1,200 extra Chicago police officers to be deployed over July 4 weekend

Chicago’s police superintendent said Monday that he plans to flood the city’s streets with additional officers during the long July 4 weekend in an effort to avoid a repeat of particularly bloody recent weekends and despite pressure to keep officer overtime to a minimum.

“We didn’t do it last weekend and the Memorial Day weekend,” Superintendent David Brown said of the two weekends that ended with a combined total of 111 people being shot, 24 fatally. “This weekend ... we’ll have an additional 1,200 cops every day from Thursday through Sunday.”

Brown took over as superintendent during the coronavirus pandemic, when there was a furious effort to release as many jail detainees as possible to keep them from contracting the virus. The number of Cook County Jail inmates decreased by more than 1,600 between May 1 and June 1. But on Monday, Brown vowed to push others in the criminal justice system to keep those arrested on drug and gun charges locked up longer.

“We’re pleading (with the court system) to keep them in jail for the weekend,” he said, explaining that the people arrested for dealing or buying drugs on street corners may not be charged with violent crimes, but that such activity often leads to gun fights between violent gangs.

As his predecessors did when talking about a bloody weekend, Brown said the most recent spasm of gunfire ended not just with the deaths of rival gang members but with the killing of children. This time the innocent victims included a 1-year-old riding in a car with his mother and a 10-year-old girl who was inside her home when a bullet fired a block away pierced a window and struck her in the head as she sat on a couch.

Brown also alluded to the reality of life in some neighborhoods where residents have been reluctant to come forward with information that might help detectives solve violent crimes because they don’t trust the police.

“For God’s sake, for the sake of Chicago’s children, please help us bring these murderers to justice,” Brown said, referring to the gunmen as “evil bastards.”

“Silence empowers those who continue to terrorize our neighborhoods,“he said.

There is no doubt that the July 4 weekend stands as the biggest test for Brown since he become superintendent two months ago, largely because the bloodshed over the long Memorial Day weekend — when 49 people were shot, including 10 who died — was widely viewed as a failure in his first major test on the job.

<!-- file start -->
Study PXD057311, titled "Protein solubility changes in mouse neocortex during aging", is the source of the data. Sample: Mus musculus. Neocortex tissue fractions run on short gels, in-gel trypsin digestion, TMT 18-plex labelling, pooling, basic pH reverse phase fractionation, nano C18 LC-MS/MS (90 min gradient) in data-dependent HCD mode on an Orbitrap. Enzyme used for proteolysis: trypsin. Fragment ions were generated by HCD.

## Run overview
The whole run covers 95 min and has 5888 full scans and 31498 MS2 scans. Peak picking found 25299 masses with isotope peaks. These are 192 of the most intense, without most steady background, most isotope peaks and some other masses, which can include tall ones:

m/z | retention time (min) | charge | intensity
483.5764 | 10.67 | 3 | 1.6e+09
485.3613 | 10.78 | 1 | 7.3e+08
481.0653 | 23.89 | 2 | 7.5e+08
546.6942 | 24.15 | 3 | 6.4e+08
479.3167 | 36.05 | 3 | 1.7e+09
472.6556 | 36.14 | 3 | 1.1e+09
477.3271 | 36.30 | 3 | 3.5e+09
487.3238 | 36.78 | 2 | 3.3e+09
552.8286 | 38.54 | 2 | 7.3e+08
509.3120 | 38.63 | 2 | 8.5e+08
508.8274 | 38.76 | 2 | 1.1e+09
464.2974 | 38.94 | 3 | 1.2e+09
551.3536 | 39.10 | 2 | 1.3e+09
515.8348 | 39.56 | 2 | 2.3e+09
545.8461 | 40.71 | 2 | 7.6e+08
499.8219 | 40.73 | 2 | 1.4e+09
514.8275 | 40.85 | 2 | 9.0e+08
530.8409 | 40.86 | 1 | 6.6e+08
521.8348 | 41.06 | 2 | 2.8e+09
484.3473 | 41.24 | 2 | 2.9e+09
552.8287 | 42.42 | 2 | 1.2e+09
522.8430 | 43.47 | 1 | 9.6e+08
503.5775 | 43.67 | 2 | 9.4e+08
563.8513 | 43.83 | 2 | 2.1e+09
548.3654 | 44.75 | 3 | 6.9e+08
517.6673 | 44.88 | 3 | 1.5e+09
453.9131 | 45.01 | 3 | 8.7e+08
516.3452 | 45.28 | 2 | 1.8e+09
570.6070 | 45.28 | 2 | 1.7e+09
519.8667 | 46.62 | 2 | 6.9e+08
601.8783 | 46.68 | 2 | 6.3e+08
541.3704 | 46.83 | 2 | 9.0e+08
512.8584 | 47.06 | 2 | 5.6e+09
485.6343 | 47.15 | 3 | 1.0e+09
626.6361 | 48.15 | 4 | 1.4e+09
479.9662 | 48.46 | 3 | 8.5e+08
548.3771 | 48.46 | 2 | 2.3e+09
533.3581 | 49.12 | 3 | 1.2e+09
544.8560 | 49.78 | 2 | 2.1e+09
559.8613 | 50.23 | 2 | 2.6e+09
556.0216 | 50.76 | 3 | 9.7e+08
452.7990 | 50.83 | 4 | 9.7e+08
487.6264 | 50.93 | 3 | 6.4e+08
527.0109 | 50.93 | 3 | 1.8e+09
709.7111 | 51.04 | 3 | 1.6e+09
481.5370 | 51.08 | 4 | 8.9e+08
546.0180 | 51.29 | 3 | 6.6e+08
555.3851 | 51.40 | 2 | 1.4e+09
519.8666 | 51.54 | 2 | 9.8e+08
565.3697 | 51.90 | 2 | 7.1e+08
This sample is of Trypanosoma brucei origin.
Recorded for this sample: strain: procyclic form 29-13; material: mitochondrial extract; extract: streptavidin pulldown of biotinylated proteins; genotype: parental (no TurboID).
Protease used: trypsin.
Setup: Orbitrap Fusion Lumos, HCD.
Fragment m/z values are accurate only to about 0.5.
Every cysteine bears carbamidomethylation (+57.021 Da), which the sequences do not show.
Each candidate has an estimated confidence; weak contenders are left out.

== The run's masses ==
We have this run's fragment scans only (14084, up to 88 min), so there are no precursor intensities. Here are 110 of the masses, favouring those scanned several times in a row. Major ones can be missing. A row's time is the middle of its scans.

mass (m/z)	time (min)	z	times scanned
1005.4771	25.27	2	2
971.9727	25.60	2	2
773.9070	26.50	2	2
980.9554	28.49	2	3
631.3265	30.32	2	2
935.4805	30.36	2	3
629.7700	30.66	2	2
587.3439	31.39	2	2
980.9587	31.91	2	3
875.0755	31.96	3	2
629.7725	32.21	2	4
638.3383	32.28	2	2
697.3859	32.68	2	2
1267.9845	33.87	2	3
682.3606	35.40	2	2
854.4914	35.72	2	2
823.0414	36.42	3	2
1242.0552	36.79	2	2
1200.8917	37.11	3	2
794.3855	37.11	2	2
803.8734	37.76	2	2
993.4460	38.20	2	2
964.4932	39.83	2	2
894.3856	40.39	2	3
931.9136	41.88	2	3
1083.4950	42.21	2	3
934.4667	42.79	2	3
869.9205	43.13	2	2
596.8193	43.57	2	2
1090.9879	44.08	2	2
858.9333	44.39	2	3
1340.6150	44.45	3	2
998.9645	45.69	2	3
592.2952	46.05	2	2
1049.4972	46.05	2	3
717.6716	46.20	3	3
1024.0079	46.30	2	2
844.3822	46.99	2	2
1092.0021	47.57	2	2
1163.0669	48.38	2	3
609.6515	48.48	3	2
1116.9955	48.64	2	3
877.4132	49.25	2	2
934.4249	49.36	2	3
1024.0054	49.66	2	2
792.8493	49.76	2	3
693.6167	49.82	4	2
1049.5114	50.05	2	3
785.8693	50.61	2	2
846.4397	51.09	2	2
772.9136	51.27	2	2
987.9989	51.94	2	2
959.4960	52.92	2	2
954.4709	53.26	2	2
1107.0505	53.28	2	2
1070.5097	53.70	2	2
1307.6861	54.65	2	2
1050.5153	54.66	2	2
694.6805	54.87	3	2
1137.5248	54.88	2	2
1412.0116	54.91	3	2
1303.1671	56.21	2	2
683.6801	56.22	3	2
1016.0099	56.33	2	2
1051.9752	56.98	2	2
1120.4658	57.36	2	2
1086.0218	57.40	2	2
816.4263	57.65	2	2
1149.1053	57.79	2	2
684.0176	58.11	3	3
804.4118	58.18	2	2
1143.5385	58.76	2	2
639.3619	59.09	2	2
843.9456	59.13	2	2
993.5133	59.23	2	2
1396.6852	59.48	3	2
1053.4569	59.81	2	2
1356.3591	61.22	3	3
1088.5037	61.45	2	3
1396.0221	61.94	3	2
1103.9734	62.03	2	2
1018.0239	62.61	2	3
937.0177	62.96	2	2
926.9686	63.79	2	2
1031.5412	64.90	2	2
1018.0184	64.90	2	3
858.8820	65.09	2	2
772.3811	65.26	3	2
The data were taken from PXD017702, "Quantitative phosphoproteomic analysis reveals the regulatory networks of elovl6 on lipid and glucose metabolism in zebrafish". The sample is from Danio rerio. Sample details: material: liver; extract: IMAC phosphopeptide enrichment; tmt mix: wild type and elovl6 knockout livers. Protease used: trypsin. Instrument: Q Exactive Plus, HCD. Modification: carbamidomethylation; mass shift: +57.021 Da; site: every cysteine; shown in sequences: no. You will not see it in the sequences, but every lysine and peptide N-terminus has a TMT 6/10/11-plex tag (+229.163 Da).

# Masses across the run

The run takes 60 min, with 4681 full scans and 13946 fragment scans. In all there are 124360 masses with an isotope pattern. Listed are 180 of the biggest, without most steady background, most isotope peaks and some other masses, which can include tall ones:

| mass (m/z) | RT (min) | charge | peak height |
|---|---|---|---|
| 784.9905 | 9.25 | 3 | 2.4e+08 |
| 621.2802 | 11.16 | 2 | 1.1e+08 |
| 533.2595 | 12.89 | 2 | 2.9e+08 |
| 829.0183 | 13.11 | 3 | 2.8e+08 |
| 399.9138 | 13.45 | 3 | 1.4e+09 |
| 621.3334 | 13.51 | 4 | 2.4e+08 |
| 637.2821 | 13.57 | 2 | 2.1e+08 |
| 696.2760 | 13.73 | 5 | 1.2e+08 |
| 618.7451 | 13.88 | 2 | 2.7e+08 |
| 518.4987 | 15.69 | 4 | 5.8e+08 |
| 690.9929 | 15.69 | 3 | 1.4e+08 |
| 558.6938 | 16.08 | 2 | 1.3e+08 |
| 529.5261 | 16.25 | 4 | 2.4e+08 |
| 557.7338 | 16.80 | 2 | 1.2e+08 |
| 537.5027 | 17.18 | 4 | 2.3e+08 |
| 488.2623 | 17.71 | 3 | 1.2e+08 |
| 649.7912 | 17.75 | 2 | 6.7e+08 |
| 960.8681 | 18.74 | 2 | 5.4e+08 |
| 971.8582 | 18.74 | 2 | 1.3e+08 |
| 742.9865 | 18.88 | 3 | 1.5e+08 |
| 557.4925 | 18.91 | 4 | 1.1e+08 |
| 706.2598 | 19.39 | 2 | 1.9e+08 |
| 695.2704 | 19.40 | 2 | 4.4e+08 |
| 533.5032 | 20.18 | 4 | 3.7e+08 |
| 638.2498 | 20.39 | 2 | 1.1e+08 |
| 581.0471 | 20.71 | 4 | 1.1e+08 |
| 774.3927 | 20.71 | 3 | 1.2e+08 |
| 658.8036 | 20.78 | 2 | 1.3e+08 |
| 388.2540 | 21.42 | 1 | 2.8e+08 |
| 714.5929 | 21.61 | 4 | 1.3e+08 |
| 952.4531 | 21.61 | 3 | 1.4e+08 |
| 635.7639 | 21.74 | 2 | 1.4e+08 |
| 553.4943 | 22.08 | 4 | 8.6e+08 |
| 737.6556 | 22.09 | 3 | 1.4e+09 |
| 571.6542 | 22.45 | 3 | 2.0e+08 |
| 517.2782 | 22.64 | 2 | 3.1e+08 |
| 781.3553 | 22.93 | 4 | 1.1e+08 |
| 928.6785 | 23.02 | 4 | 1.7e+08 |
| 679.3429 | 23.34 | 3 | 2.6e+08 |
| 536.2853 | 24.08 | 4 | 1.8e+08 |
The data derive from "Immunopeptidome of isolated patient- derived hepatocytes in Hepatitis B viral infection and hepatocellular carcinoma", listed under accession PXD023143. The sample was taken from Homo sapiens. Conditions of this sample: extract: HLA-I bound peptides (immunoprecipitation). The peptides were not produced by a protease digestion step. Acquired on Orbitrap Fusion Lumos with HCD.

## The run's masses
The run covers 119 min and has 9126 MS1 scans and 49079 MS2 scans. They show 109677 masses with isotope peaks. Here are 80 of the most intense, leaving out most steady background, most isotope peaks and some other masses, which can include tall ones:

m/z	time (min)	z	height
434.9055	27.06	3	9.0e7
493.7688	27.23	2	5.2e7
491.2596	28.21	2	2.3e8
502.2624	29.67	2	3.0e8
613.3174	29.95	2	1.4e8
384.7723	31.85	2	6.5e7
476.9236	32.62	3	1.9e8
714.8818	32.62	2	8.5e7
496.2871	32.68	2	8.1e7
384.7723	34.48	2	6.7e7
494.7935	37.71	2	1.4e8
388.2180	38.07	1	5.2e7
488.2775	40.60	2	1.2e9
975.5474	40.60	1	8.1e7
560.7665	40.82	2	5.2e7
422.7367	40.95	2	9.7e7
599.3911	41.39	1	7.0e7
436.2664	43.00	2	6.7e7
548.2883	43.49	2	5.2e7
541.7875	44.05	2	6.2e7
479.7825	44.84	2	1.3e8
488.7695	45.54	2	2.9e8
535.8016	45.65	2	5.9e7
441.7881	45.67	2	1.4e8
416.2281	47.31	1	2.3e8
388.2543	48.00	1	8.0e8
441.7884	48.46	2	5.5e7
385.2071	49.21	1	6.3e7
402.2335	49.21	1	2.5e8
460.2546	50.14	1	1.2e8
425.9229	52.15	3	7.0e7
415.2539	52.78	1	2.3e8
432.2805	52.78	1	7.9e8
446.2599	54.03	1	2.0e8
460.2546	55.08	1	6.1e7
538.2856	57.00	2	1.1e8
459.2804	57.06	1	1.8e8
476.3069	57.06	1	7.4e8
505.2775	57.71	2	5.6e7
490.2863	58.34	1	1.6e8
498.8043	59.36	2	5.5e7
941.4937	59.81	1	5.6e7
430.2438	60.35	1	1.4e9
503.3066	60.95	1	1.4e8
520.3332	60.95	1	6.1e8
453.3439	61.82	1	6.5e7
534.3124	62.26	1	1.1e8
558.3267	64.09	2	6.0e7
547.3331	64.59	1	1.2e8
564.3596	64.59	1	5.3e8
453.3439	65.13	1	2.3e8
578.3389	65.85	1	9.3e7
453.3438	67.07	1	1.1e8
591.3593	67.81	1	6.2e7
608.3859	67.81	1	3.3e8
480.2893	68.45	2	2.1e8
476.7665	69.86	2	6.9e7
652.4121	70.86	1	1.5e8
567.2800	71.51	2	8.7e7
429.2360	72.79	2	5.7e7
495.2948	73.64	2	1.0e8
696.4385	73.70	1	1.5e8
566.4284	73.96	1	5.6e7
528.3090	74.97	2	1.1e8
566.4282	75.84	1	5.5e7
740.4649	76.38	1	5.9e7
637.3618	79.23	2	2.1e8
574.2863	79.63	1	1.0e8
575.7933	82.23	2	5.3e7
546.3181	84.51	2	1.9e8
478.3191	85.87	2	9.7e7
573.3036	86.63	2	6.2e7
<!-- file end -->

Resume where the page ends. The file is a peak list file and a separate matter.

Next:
While mayors are typically reluctant to criticize superintendents so early in their tenure, Mayor Lori Lightfoot didn’t mince words after Memorial Day weekend, though she has since maintained that she still has confidence in Brown.

“This was a fail, and whatever the strategy is, it didn’t work,” Lightfoot told reporters at the time.

Chicago typically experiences more gun violence during holiday weekends in the warmer months, so it has been particularly worrying that the bloodshed has continued at an alarming rate during the non-holiday weekends that followed Memorial Day.

After a bloody Father’s Day weekend in which more than 100 people were shot, 14 of them fatally, this most recent weekend ended with 62 people being shot, 14 of them fatally.

In all, the city that saw drops in the number of shootings in over the past three years, this year it is a different story, as nearly six months into the year, there have been 82 more homicides and 530 more shooting victims than during the same period last year.

In addition to having to deal with a jump in violent crime, the department has been dealing with the fallout from troubling and embarrassing videos of incidents involving officers during protests and unrest following the death of George Floyd in Minneapolis. One video showed an officer making an obscene gesture to protesters, while another showed officers smashing the windows of a car and yanking two unarmed women out of it. The most recent video showed officers lounging in a congressman’s office as people broke into nearby stores during a night of unrest.